The Mavs haven’t had a ton of success in free agency this summer, but they had previously done a terrific job of taking care of their own. Dirk Nowitzki was signed to a great value deal, keeping Dallas’ window forced open for a bit longer. They re-signed Brendan Haywood, who was the Mavs’ best option for a legitimate center next season. Yet when it came time to secure a free agent on the other end of the pecking order — undrafted point guard Jeremy Lin — Dallas was beaten out; Lin and the Golden State Warriors are close to an agreement on a multi-year, partially guaranteed deal that will allow Jeremy to reprise his role as a local hero in the Bay Area.
It’s unfortunate, particularly because Donnie Nelson was so pivotal in Lin’s emergence. Though Jeremy wasn’t committed to any one team, the point guard seemed like the Mavs’ to lose. Well, they lost him. It’s not earth-shaking, but it does set the Texas Legends back a bit. The Warriors were ultimately able to offer Lin the contract, role, and potential for playing time he was looking for, and regardless of the franchise’s intentions in signing him, it’s a good fit. The organization may be a mess, but running the point for the Dubs will give Lin a chance to really show off for other NBA suitors, and I’d be surprised if he didn’t parlay this one opportunity into a few more.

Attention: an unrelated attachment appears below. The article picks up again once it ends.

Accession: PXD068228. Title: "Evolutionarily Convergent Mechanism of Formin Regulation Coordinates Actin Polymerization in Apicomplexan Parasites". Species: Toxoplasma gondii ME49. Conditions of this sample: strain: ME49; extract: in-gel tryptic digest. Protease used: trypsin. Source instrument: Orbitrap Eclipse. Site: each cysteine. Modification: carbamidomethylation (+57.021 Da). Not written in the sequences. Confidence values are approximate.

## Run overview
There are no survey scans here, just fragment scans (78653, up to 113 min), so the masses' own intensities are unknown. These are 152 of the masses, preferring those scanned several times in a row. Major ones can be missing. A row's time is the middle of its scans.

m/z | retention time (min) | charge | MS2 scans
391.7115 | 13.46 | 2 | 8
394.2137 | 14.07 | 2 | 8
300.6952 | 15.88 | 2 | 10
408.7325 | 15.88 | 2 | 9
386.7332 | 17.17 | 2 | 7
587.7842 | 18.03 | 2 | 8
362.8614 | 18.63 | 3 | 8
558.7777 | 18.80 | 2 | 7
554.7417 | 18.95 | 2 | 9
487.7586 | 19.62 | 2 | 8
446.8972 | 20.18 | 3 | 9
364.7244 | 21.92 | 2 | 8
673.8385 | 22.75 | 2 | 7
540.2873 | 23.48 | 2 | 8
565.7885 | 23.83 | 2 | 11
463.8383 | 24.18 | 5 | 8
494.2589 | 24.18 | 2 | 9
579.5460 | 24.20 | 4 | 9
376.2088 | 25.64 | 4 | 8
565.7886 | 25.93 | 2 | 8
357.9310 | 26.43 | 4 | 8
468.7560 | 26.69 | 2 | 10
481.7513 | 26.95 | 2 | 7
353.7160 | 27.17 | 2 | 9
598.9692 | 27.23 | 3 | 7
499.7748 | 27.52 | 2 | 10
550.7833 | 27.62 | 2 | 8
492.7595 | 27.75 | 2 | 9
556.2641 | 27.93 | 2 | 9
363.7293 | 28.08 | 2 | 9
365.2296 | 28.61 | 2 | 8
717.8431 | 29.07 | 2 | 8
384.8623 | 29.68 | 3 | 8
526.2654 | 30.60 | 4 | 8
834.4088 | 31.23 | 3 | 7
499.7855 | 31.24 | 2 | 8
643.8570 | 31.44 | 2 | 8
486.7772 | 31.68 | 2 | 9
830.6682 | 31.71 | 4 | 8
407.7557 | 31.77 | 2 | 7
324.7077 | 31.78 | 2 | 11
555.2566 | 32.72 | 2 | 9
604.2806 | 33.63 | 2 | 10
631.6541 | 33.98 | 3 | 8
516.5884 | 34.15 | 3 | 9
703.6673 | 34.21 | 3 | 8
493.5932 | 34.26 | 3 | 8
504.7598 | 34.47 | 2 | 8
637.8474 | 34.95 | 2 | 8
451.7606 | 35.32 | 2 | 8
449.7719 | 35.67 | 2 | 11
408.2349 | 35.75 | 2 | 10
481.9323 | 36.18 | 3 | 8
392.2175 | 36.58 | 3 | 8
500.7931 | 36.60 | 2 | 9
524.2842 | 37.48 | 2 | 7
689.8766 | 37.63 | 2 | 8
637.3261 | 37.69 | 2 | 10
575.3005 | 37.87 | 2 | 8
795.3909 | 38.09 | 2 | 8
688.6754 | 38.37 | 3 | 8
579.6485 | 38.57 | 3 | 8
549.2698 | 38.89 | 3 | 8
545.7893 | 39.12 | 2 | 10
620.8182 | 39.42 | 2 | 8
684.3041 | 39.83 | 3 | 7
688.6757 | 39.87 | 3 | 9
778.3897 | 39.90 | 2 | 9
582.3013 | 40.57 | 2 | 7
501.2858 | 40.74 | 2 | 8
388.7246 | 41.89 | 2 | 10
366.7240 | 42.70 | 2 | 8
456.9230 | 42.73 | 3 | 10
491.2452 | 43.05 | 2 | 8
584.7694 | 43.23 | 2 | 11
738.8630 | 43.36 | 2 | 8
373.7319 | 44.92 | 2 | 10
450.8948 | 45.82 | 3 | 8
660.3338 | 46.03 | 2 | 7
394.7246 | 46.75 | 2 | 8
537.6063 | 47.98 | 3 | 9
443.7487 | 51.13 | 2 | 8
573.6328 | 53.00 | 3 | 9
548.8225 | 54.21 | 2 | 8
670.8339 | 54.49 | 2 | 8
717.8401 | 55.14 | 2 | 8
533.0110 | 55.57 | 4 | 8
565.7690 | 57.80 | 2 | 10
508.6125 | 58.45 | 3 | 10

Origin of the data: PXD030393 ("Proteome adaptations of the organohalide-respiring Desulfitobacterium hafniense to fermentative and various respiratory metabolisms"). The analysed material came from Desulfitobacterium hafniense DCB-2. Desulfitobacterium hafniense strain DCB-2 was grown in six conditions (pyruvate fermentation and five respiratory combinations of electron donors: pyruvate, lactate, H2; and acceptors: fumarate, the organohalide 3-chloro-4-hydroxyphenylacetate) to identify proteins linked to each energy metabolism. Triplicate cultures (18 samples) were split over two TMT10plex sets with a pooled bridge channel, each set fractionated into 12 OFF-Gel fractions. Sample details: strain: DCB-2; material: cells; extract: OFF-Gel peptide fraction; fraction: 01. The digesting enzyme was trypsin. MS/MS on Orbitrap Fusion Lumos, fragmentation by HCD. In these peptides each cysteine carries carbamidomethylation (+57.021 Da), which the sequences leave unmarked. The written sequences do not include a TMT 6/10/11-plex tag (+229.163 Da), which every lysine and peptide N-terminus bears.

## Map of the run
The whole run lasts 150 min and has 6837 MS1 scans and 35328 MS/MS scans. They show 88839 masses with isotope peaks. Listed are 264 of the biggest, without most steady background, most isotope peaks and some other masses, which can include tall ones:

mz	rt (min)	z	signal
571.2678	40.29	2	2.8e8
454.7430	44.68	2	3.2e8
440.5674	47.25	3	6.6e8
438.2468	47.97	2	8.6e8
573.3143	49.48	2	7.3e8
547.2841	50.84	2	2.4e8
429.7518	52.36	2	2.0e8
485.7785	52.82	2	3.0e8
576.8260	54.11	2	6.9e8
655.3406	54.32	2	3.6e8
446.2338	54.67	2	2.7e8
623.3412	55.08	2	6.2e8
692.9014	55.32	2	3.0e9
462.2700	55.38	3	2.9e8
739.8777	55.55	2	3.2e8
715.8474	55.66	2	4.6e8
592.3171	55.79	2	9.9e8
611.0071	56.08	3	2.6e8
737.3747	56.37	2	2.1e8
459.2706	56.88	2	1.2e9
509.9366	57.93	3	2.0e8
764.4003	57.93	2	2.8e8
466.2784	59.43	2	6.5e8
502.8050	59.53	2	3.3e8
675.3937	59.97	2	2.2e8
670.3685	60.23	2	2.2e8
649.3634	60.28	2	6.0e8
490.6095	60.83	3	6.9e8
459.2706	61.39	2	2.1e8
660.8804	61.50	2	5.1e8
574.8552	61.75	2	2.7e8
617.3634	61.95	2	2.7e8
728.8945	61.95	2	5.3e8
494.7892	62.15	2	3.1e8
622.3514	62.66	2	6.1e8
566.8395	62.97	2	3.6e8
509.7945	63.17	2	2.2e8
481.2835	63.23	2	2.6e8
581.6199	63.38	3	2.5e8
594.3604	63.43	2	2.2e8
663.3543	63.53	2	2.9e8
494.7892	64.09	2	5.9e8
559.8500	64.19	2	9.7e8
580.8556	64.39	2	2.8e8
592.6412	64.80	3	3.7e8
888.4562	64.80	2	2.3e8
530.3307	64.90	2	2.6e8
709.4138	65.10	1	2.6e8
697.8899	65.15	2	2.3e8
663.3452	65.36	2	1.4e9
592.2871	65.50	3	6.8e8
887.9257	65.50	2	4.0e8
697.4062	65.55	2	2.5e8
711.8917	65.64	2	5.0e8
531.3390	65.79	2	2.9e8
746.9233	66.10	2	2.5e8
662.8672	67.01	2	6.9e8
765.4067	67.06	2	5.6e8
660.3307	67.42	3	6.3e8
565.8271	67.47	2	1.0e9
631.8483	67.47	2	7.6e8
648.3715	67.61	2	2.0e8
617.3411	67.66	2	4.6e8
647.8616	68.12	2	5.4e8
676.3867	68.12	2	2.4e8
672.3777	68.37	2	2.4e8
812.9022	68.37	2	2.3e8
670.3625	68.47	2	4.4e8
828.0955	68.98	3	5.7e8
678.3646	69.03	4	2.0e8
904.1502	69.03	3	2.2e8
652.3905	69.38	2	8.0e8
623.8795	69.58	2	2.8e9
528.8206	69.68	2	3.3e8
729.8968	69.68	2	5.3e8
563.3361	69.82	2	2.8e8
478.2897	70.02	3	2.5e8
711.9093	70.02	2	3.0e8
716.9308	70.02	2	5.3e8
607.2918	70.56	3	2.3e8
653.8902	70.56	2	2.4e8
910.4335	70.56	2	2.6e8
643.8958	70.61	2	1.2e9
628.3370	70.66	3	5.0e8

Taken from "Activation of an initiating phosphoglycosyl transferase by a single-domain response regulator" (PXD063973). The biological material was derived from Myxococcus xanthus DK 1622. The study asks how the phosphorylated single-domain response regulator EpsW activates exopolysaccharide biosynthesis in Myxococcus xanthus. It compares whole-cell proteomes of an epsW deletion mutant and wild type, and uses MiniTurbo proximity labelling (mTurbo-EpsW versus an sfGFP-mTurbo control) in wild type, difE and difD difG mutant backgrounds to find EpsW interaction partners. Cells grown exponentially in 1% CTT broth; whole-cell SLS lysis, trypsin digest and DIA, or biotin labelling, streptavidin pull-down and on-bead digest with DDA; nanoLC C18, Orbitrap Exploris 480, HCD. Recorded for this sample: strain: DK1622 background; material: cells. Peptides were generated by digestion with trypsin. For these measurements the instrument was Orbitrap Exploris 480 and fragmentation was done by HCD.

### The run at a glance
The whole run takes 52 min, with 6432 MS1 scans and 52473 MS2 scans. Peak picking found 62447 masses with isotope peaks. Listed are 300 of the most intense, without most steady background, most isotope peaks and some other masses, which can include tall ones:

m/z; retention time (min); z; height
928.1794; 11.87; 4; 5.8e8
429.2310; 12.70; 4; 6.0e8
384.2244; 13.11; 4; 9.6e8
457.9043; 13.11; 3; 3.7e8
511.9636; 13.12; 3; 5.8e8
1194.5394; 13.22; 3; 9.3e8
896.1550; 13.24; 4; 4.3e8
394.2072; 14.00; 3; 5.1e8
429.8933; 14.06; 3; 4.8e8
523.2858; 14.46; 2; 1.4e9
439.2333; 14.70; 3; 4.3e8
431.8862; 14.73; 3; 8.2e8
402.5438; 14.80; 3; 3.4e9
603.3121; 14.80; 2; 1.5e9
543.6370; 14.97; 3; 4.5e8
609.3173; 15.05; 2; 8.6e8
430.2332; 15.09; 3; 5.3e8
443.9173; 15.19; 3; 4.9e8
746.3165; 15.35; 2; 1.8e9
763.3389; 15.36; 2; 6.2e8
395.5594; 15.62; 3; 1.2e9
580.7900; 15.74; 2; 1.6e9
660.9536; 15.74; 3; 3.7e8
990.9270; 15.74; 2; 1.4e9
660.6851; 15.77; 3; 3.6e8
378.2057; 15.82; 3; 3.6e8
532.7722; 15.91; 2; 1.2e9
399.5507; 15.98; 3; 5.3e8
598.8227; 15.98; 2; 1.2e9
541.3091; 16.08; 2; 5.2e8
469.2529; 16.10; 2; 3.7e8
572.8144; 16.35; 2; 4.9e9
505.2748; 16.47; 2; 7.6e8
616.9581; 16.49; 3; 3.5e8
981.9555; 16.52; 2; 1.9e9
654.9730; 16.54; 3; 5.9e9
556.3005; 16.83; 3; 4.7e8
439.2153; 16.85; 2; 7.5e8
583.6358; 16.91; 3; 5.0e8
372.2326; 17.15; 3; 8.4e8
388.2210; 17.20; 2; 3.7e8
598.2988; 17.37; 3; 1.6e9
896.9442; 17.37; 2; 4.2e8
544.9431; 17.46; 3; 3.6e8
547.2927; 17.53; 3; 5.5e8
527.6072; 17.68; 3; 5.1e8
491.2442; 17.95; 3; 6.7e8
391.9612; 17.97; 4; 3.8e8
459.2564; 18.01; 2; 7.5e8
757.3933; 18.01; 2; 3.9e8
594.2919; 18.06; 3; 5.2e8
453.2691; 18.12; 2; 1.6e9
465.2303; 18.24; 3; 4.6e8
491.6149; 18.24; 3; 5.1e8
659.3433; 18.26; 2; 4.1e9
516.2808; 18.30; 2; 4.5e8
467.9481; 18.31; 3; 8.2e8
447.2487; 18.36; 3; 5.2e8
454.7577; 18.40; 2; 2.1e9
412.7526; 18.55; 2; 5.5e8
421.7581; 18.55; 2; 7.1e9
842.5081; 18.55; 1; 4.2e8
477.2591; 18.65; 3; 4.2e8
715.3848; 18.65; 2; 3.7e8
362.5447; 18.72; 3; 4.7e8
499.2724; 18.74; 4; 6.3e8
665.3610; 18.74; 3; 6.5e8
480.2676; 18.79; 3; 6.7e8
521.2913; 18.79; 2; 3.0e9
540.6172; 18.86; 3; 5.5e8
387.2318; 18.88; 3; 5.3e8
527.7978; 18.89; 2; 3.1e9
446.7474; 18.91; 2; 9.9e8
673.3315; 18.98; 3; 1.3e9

The Mavs still have J.J. Barea, who is the better player today, and for the future until Lin proves otherwise. Let’s not forget that J.J. was once where Jeremy is right now, but he carved out a rotation spot on one of the top teams in the Western Conference by force of will alone. He was once the plucky underdog, but has elevated himself into an NBA player worthy of being judged by his limitations, which is something that at this moment, Lin can only aspire to. It would be terrific if the Mavs could have signed Lin to be the face of the Legends next season. Although, let’s not forget that while Lin is an interesting prospect, he’s still just a prospect. Barea, faulted though he may be, is already a legitimate player.
The Mavs missed out on an opportunity to pick up a good, young player for very little, but considering what the Mavs have already done to bolster their depth at almost every position this off-season (let’s not forget that while the Mavs let Lin slip through their fingers, Mark Cuban shelled out the cash to draft Dominique Jones, who was even more impressive in Vegas), it’s nothing more than a pity.
In lieu of a delayed recap of the Mavs final game at the Vegas Summer League, I’ve opted for a player-by-player review based on their exploits. If you’ve come in search of some analysis of Moussa Seck that’s probably more serious than it should be, actual praise for Mouhammad Faye, or a first look at Ian Mahinmi, you’ve come to the right place.